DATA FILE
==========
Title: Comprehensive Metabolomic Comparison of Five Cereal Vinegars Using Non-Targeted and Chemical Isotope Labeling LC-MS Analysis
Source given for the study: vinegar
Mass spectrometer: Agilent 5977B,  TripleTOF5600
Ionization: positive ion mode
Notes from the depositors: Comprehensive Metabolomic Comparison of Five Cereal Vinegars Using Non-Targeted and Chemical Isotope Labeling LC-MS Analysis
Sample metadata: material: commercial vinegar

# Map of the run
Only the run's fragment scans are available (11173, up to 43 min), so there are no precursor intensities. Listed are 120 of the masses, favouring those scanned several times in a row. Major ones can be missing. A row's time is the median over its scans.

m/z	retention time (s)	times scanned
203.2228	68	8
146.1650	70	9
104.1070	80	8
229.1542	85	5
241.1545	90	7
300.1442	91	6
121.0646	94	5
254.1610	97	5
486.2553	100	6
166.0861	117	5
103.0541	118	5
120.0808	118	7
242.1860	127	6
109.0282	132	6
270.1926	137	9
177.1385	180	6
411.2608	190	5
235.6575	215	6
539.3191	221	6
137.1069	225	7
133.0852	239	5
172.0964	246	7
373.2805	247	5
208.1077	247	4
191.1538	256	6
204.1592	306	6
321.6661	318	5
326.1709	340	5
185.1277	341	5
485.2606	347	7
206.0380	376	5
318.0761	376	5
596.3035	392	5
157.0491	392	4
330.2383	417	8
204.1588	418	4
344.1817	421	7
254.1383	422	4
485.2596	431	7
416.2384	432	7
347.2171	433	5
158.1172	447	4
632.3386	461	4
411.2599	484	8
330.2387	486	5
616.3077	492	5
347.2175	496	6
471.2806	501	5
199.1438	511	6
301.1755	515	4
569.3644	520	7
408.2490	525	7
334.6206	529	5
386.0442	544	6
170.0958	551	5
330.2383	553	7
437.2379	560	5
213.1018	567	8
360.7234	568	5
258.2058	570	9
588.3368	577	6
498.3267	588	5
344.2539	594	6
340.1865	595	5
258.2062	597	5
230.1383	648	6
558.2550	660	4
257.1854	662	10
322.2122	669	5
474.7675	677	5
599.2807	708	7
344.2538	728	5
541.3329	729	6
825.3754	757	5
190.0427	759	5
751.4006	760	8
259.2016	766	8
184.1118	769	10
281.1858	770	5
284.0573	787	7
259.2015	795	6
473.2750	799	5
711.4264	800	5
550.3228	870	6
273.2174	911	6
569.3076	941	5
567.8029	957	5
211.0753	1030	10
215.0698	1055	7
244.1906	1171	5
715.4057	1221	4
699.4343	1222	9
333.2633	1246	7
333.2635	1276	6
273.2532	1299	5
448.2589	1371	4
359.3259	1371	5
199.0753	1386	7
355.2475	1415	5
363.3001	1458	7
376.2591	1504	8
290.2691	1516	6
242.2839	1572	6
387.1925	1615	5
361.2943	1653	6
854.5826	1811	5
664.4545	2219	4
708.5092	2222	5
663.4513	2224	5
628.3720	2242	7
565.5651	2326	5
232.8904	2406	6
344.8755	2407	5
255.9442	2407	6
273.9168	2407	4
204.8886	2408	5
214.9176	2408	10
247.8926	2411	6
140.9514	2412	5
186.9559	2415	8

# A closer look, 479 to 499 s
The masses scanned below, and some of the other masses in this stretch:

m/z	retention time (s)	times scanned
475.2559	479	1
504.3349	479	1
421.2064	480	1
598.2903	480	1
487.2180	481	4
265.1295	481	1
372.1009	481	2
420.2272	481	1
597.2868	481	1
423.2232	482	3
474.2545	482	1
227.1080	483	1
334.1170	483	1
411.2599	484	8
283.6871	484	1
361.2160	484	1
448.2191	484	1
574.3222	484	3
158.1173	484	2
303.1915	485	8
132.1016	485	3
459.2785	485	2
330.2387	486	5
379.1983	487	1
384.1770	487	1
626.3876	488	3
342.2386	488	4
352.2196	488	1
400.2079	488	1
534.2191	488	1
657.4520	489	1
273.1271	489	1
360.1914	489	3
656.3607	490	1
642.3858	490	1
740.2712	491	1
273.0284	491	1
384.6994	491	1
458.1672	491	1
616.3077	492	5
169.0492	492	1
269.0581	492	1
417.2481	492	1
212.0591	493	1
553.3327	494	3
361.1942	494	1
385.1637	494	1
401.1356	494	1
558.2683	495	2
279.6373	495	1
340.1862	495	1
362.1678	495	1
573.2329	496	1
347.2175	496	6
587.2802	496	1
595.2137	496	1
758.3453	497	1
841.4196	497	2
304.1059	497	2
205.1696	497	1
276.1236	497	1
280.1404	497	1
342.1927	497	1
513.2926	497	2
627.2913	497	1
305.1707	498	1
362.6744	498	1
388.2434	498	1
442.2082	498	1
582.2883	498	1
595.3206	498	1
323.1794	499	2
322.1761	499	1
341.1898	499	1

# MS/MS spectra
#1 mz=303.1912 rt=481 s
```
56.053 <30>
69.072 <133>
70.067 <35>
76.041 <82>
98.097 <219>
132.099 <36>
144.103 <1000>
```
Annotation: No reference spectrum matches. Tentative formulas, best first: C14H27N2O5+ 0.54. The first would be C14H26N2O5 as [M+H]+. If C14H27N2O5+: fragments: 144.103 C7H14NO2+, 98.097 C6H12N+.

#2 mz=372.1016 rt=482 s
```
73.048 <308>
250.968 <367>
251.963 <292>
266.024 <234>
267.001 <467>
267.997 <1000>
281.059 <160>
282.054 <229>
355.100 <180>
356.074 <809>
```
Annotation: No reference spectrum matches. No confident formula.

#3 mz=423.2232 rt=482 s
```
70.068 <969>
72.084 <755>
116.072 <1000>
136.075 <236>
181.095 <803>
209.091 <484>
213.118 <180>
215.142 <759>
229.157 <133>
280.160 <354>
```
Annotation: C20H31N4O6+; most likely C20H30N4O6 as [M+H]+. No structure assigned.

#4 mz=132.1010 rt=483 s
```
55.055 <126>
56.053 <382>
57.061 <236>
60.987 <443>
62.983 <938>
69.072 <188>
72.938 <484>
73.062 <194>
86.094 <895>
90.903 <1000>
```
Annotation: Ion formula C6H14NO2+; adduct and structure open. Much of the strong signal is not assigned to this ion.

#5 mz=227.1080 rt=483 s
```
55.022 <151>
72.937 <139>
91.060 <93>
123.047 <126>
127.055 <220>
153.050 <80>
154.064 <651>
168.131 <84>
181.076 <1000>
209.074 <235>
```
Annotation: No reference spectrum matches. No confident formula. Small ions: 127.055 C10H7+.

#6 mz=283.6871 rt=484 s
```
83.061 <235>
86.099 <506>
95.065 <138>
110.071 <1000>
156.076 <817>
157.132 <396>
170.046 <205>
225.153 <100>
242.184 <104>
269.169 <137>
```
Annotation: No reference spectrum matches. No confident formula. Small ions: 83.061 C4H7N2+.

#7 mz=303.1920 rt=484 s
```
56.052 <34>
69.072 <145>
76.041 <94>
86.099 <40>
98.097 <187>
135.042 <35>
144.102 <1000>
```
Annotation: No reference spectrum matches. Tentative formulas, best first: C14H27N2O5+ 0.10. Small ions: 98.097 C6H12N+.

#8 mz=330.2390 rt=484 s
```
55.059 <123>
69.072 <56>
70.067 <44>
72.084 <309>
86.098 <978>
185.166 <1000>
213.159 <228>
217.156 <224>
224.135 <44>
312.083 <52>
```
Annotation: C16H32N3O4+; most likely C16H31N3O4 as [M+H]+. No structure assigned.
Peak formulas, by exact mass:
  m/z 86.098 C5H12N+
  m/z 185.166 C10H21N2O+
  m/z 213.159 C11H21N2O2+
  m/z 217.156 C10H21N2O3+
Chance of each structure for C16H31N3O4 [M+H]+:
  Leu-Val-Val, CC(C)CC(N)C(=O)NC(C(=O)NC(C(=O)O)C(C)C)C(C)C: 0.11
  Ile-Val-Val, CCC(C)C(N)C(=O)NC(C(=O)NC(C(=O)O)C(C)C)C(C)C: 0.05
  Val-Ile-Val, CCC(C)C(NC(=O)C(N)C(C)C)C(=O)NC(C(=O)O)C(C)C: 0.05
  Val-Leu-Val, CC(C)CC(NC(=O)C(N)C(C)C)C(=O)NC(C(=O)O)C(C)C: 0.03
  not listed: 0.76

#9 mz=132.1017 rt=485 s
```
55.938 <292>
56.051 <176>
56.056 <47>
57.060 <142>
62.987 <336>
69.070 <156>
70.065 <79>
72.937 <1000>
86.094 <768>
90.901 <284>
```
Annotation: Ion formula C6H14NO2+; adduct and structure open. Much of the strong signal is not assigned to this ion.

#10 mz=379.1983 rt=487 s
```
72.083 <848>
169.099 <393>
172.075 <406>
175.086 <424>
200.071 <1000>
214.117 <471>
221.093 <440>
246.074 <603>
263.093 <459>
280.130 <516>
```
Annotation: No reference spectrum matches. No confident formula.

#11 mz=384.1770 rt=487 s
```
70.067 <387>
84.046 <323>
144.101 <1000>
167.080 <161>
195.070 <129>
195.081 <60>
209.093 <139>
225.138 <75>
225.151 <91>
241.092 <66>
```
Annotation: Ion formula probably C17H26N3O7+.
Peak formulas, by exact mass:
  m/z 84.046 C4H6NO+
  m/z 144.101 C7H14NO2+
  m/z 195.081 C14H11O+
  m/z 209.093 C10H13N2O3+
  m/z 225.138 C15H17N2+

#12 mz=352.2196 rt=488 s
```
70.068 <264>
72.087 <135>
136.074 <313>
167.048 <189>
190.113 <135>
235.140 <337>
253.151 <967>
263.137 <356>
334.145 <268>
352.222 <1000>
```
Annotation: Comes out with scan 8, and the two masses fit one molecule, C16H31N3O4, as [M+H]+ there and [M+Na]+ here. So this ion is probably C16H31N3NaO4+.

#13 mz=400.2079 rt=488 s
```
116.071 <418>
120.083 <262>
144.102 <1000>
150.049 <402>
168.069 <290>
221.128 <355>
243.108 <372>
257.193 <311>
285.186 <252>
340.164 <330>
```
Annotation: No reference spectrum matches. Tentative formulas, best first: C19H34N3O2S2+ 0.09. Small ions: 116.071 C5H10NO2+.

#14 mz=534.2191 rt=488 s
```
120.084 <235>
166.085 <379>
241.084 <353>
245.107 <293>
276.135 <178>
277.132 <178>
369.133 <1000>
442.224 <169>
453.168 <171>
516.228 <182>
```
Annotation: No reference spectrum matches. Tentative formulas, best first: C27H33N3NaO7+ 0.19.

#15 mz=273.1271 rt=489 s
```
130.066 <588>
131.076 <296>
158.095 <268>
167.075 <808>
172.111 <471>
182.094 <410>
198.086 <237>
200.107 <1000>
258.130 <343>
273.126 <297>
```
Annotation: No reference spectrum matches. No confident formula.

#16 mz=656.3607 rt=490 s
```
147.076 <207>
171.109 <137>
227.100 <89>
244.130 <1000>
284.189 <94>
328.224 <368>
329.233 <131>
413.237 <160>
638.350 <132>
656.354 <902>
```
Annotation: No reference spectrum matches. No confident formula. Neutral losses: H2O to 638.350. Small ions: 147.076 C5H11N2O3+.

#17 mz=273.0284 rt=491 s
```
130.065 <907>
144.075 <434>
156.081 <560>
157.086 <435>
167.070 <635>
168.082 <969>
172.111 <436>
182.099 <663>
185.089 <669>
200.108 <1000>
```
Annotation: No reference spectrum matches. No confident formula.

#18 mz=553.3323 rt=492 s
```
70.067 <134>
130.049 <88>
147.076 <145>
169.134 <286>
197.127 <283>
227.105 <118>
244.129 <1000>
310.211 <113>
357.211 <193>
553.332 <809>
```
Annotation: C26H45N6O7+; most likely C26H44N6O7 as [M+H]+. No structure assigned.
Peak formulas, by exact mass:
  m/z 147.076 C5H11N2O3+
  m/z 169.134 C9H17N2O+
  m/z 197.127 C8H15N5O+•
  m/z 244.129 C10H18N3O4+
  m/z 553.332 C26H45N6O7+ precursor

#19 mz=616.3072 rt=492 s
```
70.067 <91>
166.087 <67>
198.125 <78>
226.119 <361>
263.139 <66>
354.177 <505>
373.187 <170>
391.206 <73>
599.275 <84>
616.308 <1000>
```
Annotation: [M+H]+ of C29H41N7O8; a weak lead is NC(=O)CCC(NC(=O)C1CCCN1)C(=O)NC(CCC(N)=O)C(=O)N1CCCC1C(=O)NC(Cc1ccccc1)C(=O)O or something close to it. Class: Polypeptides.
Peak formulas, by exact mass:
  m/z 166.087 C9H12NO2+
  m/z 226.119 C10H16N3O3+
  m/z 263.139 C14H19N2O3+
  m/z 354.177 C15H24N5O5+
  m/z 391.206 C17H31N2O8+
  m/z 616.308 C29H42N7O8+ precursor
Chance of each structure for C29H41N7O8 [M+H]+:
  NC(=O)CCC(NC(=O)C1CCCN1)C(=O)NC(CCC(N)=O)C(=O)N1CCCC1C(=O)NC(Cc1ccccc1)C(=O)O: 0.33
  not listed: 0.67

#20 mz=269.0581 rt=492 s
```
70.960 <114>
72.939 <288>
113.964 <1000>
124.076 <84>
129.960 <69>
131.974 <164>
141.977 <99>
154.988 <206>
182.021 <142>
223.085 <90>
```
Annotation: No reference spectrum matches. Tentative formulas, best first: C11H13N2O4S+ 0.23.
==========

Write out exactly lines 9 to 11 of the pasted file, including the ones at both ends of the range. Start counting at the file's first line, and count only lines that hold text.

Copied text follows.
m/z	retention time (s)	times scanned
203.2228	68	8
146.1650	70	9